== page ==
I could have played and had a good offer to go play in the NHL, I think, this year again, try to climb the ladder again and go for it. But the juice wasn't worth the squeeze anymore.

Gabriel, on which NHL team was interested in him during the summer:

Florida [Panthers], that probably was where I would have ended up. Givani Smith is kind of their tough guy now. I would have had, hopefully, a chance there.

Gabriel, on what the Alphabet Sports Collective is:

We're called Alphabet Sports Collective. It's kind of like reclaiming that whole, our detractors call it the alphabet mafia, the social justice warriors, woke people. 

We're going to start in Canada with hockey, and, hopefully, grow to other sports. But we just really want to create a safe community and space for queer people in hockey. It's sorely missed. 

As we know, hockey is probably the most homophobic sport. We haven't had an out player at the NHL level and just recently had one at the [ECHL] level who went back to juniors, [Nashville Predators draft pick] Luke Prokop. 

We know how much of this population has been suppressed and oppressed and marginalized for so long. And people are [still trying] to pass the legislation to target the community, which is insane to us.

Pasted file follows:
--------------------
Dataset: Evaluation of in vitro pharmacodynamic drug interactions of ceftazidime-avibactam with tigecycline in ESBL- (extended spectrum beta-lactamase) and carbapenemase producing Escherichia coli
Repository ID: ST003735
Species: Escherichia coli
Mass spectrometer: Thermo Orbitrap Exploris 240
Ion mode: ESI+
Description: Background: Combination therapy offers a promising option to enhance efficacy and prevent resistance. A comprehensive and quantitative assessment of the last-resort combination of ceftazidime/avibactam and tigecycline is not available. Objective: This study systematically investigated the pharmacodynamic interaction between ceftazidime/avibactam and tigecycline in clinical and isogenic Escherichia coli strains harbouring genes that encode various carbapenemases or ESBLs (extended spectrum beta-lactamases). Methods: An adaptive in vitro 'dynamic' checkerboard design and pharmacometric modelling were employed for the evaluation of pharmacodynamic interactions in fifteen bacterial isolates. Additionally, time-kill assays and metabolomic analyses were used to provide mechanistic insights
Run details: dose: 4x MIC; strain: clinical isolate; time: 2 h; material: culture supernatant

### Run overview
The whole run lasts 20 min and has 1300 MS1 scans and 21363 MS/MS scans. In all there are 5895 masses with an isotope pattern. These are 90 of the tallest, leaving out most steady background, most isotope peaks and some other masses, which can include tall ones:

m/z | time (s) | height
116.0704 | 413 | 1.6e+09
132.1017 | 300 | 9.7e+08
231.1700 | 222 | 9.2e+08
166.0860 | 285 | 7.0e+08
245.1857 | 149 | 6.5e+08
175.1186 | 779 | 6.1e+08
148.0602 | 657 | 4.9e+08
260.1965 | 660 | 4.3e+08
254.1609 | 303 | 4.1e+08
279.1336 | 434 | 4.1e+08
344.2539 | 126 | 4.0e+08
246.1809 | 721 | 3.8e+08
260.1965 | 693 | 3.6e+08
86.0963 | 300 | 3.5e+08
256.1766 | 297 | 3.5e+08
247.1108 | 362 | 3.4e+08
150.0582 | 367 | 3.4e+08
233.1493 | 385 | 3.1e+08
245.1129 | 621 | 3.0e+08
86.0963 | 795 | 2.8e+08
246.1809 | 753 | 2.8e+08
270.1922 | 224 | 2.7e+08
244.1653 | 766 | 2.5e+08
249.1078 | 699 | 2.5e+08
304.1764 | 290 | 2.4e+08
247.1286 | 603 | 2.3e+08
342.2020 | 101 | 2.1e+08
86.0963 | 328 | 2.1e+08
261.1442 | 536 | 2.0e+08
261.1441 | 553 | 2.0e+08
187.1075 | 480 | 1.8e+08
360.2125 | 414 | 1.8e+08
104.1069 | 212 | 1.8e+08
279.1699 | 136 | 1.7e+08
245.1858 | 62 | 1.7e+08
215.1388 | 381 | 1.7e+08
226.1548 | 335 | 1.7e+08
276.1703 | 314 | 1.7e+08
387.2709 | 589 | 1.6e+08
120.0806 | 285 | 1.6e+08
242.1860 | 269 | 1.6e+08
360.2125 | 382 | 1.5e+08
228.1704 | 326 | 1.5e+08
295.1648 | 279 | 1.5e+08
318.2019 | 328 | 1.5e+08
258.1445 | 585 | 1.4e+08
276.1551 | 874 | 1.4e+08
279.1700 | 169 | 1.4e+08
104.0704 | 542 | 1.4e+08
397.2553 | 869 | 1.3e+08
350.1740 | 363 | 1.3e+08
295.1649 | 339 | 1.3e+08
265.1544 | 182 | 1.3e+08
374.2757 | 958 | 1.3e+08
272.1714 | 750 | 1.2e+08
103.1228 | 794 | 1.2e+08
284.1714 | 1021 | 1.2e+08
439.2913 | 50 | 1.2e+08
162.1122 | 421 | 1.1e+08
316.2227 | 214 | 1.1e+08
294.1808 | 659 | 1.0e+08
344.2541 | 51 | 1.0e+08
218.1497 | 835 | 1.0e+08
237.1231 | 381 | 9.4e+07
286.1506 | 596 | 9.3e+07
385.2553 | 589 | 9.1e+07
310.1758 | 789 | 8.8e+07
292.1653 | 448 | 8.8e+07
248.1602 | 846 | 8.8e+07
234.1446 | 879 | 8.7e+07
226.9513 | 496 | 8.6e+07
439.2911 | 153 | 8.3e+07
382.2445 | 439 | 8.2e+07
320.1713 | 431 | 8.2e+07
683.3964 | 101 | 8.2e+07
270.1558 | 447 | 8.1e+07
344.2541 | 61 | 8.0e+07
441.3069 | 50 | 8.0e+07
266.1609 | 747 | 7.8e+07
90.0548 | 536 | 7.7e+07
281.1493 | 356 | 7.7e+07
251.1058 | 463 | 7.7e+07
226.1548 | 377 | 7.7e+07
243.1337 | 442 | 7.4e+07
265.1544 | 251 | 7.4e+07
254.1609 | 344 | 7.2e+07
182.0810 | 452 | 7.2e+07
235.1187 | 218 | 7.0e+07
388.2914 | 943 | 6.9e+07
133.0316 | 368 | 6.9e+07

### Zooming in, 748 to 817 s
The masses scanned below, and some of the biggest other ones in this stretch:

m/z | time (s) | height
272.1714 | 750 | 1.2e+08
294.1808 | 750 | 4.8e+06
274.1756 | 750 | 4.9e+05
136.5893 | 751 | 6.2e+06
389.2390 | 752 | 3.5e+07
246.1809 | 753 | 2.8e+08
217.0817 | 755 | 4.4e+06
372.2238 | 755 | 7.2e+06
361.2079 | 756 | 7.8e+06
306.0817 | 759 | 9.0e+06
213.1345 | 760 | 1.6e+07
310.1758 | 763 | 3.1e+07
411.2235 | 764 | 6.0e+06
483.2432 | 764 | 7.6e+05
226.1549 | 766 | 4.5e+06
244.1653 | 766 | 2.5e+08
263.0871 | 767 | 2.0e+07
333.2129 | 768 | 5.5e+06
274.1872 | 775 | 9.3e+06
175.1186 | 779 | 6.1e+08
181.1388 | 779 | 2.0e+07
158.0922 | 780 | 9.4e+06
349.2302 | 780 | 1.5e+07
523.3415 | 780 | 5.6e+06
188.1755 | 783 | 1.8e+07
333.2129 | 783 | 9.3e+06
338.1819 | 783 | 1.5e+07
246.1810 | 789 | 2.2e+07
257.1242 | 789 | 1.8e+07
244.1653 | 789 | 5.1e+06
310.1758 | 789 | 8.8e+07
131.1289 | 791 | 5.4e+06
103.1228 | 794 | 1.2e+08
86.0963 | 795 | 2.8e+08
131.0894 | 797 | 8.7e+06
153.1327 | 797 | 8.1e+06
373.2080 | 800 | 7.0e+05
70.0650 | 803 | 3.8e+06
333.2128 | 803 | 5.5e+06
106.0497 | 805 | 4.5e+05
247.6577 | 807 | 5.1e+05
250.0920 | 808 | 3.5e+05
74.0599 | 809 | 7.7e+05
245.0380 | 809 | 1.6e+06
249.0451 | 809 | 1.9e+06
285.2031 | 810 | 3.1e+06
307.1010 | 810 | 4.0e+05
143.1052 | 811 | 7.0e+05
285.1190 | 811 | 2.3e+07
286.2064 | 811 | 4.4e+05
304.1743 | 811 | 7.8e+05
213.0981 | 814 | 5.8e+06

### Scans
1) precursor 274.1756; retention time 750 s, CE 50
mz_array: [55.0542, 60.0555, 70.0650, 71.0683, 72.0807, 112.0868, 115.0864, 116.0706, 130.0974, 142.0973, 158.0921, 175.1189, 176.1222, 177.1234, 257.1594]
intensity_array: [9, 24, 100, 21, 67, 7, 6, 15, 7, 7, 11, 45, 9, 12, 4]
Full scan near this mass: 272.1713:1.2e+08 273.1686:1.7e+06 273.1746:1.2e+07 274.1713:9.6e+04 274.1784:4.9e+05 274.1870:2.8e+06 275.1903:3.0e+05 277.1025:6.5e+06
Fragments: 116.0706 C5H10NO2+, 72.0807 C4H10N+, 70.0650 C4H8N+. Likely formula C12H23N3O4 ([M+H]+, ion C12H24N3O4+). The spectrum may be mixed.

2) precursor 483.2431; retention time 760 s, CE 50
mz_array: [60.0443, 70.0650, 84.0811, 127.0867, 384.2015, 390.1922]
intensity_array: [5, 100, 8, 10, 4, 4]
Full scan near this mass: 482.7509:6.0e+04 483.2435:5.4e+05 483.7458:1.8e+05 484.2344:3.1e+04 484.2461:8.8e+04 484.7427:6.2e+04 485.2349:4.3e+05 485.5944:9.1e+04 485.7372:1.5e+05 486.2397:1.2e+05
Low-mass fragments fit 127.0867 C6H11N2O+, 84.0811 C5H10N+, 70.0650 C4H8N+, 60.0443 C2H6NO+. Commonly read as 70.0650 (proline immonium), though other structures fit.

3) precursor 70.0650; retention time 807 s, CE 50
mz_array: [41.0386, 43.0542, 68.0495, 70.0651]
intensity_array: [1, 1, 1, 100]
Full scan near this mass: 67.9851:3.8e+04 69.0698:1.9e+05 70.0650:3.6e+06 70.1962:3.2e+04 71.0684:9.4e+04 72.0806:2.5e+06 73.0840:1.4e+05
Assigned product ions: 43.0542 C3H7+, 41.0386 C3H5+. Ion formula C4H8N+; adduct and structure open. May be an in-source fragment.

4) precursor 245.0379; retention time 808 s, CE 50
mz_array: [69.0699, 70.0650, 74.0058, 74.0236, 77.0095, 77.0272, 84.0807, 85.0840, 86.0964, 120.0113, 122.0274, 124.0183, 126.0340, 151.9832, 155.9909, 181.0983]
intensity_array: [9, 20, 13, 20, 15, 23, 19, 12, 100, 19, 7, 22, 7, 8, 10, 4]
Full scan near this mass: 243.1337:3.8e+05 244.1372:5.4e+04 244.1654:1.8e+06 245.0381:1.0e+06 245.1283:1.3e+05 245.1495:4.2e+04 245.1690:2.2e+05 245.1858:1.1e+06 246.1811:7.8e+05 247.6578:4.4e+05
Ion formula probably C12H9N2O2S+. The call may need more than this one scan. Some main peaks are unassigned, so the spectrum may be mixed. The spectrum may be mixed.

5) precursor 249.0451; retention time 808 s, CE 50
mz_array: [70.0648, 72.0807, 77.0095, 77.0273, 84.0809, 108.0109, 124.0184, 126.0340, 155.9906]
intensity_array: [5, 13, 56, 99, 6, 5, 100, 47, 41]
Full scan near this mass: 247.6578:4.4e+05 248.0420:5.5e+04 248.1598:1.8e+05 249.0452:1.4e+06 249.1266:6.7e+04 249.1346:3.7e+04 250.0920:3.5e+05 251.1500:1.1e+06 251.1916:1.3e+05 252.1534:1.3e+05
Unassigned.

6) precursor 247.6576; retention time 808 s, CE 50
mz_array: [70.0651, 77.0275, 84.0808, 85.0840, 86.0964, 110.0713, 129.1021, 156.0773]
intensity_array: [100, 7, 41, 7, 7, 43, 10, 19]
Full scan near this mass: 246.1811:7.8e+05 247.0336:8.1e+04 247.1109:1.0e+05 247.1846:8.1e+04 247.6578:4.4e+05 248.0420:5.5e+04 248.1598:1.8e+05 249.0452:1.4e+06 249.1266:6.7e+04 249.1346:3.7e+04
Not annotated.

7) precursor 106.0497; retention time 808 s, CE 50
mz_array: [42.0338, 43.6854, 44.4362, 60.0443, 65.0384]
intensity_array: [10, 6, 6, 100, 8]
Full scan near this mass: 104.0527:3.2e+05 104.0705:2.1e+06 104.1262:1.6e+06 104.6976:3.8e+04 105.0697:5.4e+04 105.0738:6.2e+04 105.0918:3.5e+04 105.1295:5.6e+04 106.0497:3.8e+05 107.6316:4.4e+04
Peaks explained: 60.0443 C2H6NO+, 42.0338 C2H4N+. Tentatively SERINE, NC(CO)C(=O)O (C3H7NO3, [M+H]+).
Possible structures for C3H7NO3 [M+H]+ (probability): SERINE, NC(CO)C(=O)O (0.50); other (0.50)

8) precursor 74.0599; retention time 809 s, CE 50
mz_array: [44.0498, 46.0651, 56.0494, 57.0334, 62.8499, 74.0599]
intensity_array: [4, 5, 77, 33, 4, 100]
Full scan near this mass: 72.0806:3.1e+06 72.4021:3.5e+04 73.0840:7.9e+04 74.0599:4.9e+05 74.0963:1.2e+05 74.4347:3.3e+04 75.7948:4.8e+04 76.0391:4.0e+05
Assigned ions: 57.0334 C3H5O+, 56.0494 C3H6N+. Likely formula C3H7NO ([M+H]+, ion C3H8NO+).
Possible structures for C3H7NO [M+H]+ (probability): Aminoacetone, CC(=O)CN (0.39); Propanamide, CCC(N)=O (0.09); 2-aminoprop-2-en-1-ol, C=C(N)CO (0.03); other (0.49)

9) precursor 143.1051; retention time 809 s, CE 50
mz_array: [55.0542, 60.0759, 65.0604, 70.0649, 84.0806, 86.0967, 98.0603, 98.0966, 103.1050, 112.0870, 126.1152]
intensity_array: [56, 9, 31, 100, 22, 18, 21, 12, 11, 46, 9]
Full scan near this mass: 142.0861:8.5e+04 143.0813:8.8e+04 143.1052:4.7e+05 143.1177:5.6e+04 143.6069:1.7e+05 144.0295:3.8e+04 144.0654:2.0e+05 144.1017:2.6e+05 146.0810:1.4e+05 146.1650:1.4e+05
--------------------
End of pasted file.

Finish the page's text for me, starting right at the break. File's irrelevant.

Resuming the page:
[But] people are still starting to come out of the closet more and they're still feeling more supported through that. So in hockey, we need a place where we can have a safe place for the whole community to congregate. 

We want to create a central hub of members and really start from there. We want to be able to community build through programming with membership growth, we want everybody to kind of be centralized in the same place, get them talking, get them feeling good, and then we can go from there.

Gabriel, on ASC’s recent launch event:

We just had our launch event, which is going to be able to get us all the funds to start putting this stuff into action. We're definitely going to have Discord and community events online to get people together and get them feeling like they have a supportive family that looks out for them, that keeps them safe.